Melissa Spence wasn’t originally sure she wanted to be a teacher — but when she decided, she was all in.
Spence is the Conway School District’s Teacher of the Year for 2020.
“I just knew something was missing that I wanted to be able to give back, make an impact,” she said.
Spence teaches first grade at Theodore Jones Elementary School in Conway, where Randi House, last year’s district winner and the Arkansas Teacher of the Year, also teaches.
“I think she’s a perfect choice,” House said. “Melissa Spence is one of those teachers who is going to go above and beyond for all students. She’s not one of those teachers who turns off at 3 o’clock every day. She’s going to go cheer them on at the ballgames. … She does a summer reading program, and they go out in the neighborhood and provide books to keep them engaged. She just does the extra things that kids need.”
Spence is the Theodore Jones Teacher of the Year for 2019-2020.
An only child, she grew up in Stuttgart, where her mother, Gail Shrum, taught public school. One of Shrum’s seventh-grade career-orientation students was Tammy Woosley, now principal of Theodore Jones Elementary School.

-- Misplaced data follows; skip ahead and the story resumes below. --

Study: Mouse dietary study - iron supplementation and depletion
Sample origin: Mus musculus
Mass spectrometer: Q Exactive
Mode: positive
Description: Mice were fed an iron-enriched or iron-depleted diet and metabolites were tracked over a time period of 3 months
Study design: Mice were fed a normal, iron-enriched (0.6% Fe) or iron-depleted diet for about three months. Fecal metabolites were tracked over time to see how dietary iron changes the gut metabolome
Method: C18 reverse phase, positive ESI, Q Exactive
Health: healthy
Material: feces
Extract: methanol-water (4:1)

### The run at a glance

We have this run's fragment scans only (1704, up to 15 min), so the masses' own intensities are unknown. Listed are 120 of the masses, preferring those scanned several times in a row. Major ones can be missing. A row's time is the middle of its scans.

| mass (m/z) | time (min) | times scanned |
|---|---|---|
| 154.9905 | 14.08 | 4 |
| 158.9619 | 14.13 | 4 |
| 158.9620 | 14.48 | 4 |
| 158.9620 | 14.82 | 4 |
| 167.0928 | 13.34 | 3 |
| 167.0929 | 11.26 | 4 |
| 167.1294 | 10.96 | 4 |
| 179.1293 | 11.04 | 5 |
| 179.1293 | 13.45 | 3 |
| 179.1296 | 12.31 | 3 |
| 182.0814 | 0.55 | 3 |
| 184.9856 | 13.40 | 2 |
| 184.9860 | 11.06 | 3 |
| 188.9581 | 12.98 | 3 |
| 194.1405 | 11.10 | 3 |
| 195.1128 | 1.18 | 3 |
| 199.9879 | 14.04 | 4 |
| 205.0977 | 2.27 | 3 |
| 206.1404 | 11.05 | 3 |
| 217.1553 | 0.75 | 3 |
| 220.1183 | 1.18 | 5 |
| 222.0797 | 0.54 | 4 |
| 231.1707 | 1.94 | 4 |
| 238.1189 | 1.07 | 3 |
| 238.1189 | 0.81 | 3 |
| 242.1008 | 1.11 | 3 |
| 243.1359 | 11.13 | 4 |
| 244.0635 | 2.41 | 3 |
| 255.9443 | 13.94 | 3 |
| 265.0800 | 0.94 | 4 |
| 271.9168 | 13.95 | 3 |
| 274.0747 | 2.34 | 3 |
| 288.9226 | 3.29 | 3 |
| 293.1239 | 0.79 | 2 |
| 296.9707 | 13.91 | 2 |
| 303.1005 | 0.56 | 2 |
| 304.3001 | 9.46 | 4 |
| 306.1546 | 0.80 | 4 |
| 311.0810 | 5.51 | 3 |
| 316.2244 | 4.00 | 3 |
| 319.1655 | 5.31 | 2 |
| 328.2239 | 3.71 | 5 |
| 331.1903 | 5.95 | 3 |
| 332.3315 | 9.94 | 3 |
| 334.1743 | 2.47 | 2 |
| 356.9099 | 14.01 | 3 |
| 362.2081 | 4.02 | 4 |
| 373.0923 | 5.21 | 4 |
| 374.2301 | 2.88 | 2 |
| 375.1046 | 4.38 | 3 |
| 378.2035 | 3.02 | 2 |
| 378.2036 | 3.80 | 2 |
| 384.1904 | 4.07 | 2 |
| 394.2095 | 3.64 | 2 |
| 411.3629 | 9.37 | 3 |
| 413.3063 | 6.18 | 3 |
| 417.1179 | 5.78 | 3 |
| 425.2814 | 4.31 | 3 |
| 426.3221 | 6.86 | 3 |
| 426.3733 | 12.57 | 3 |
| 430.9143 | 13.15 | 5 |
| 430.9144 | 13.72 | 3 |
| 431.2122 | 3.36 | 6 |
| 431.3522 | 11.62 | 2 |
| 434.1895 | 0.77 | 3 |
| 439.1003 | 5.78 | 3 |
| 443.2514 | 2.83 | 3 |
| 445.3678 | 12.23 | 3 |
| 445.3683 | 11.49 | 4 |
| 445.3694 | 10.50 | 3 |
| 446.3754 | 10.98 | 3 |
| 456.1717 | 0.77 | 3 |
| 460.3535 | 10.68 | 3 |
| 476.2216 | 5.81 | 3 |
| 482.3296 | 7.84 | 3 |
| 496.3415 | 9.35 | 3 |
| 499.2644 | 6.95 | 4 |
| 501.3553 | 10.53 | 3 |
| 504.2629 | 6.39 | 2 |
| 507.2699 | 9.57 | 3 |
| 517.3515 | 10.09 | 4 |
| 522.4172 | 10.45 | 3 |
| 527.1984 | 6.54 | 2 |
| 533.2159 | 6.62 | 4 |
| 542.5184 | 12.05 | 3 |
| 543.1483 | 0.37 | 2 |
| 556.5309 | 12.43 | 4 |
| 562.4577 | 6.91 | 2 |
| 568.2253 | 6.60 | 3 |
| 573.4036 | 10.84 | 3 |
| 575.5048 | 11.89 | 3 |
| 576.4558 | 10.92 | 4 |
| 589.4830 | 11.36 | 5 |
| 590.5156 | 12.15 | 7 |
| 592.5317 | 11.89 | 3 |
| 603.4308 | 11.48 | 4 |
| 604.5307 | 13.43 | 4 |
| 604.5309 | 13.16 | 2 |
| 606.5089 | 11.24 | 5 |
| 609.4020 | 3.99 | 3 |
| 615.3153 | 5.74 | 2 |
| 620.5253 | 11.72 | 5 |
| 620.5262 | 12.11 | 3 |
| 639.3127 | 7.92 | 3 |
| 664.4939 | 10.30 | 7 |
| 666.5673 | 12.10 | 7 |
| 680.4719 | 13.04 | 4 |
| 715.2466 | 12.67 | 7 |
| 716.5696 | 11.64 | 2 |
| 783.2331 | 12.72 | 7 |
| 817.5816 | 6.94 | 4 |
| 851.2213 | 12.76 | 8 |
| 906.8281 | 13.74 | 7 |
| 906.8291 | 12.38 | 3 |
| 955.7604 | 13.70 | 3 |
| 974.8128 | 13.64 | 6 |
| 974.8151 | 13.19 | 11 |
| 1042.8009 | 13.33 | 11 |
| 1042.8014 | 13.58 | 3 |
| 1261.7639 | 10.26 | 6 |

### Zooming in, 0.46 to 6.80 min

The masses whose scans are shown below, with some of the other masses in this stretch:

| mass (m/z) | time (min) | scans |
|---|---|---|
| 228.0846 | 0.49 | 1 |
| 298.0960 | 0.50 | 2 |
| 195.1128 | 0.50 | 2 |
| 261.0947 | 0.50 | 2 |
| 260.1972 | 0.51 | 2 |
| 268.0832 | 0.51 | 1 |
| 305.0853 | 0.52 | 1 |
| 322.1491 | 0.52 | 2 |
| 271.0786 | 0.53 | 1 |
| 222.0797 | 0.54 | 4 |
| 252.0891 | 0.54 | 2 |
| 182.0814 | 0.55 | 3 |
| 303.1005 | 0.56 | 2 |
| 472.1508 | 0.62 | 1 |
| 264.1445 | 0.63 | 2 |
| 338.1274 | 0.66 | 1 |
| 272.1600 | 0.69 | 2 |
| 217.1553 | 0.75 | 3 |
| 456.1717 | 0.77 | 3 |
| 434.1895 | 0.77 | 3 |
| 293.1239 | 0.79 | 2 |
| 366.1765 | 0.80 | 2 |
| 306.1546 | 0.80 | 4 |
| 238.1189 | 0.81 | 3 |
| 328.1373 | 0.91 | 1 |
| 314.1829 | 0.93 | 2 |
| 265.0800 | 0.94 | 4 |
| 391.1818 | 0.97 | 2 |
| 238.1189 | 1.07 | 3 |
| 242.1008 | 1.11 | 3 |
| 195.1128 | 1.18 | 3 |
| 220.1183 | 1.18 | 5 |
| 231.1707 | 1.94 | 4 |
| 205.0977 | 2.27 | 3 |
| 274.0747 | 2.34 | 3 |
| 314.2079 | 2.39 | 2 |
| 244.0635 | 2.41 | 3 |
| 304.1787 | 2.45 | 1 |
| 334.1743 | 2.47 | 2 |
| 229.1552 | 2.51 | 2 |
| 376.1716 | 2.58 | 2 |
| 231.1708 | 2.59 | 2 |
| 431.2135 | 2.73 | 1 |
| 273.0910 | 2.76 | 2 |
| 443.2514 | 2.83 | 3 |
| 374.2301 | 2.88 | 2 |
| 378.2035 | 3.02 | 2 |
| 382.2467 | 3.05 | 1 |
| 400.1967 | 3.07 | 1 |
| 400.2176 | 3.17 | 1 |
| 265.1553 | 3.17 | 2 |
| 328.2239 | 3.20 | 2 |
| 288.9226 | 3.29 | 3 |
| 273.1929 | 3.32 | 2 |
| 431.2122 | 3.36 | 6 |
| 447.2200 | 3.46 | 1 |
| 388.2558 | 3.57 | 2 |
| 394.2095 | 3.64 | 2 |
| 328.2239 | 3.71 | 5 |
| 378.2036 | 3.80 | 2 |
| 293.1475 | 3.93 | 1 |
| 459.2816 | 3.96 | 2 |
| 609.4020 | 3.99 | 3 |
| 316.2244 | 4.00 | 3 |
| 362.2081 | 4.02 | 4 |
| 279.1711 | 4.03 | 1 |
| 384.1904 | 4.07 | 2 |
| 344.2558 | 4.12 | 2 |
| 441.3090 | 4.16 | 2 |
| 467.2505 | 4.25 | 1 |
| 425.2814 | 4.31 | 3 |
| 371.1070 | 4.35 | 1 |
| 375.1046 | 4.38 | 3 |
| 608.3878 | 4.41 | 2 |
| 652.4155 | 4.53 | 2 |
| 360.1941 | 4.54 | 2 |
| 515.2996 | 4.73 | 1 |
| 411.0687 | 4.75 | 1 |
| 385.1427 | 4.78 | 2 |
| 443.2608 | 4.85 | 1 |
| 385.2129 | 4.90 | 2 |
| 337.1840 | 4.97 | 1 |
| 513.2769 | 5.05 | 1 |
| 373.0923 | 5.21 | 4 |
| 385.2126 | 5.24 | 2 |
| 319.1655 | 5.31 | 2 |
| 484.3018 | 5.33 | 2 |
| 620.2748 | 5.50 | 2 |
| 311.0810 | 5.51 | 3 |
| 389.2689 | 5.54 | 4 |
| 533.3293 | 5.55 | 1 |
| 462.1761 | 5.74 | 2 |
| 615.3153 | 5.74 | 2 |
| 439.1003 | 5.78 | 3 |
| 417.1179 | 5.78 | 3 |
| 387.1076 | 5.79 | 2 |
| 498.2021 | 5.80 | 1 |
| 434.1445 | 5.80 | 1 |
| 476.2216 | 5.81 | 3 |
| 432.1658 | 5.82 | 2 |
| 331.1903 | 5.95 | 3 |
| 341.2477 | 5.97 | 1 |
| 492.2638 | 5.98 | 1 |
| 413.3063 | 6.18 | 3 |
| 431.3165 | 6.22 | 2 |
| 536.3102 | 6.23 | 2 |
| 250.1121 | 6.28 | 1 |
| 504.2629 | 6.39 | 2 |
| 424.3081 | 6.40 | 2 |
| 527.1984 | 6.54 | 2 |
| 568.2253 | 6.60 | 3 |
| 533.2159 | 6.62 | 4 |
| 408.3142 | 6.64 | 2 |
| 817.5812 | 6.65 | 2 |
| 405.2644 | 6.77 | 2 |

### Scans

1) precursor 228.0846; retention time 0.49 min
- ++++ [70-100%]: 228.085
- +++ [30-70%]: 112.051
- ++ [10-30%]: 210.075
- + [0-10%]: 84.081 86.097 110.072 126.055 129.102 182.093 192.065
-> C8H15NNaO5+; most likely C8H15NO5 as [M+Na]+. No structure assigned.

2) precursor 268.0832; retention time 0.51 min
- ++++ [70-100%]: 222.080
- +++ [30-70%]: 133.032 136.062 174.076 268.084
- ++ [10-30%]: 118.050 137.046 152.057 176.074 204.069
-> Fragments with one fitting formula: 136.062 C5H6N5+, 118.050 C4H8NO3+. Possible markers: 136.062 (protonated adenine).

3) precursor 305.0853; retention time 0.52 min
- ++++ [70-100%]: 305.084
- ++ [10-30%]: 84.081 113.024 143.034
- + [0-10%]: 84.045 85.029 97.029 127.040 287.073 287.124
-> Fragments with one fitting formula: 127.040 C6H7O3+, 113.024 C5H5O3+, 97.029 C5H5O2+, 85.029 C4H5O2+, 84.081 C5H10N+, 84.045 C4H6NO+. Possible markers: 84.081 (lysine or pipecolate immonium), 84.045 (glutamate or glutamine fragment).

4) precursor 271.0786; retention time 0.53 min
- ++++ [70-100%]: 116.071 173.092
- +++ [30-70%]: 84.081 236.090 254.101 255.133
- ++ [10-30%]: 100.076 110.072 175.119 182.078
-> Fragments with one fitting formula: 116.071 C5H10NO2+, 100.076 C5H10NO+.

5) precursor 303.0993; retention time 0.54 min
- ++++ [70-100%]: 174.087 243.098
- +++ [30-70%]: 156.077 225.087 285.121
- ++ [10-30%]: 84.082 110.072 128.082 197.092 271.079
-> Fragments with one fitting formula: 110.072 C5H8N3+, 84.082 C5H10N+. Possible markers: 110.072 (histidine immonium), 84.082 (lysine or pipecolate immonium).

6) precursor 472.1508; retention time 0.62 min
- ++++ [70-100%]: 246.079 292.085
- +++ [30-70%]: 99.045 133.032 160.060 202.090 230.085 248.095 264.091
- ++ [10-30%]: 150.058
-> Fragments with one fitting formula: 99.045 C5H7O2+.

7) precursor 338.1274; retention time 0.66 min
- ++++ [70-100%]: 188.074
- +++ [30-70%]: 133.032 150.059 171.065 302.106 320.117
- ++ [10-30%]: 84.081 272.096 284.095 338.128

“It kind of goes full circle,” Spence said.
Woosley said she’s not only thrilled to have another District Teacher of the Year from her school; she’s glad it’s Spence.
“Melissa is probably one of the most genuine, passionate teachers I have ever worked with,” Woosley said.
“She’s always looking for an opportunity to improve what she does, first and foremost, because she knows the success of students starts with her. When she finds something that works, she is so enthusiastic about implementing it, trying it with her kids, sharing it with her colleagues.
“When I think of core values of the Conway Public Schools, I think about Melissa — the first two things I think of are students first and a staff member committed to excellence,” Woosley said.
“We’ve moved away from the day and age that teachers go in and shut their doors and do their job. It’s still rare to find someone who’s willing to share — and not in a boastful way — but in a way to truly help kids, not just the 25 in their classroom, and that’s who she is.”
Spence, 36, earned a Bachelor of Science in Business Administration with a major in marketing and management at Arkansas Tech University in Russellville and worked for a printing service in Stuttgart for six years.
“I was unsure of following in my mom’s footsteps,” Spence said.
But she did, and her mother was even Teacher of the Year for the Stuttgart School District one year.
So Spence earned a Master of Arts in Teaching degree in 2012 from the University of Central Arkansas in Conway.
“With teaching, I’m able to mix the marketing aspect and the creativity side with the teaching,” she said.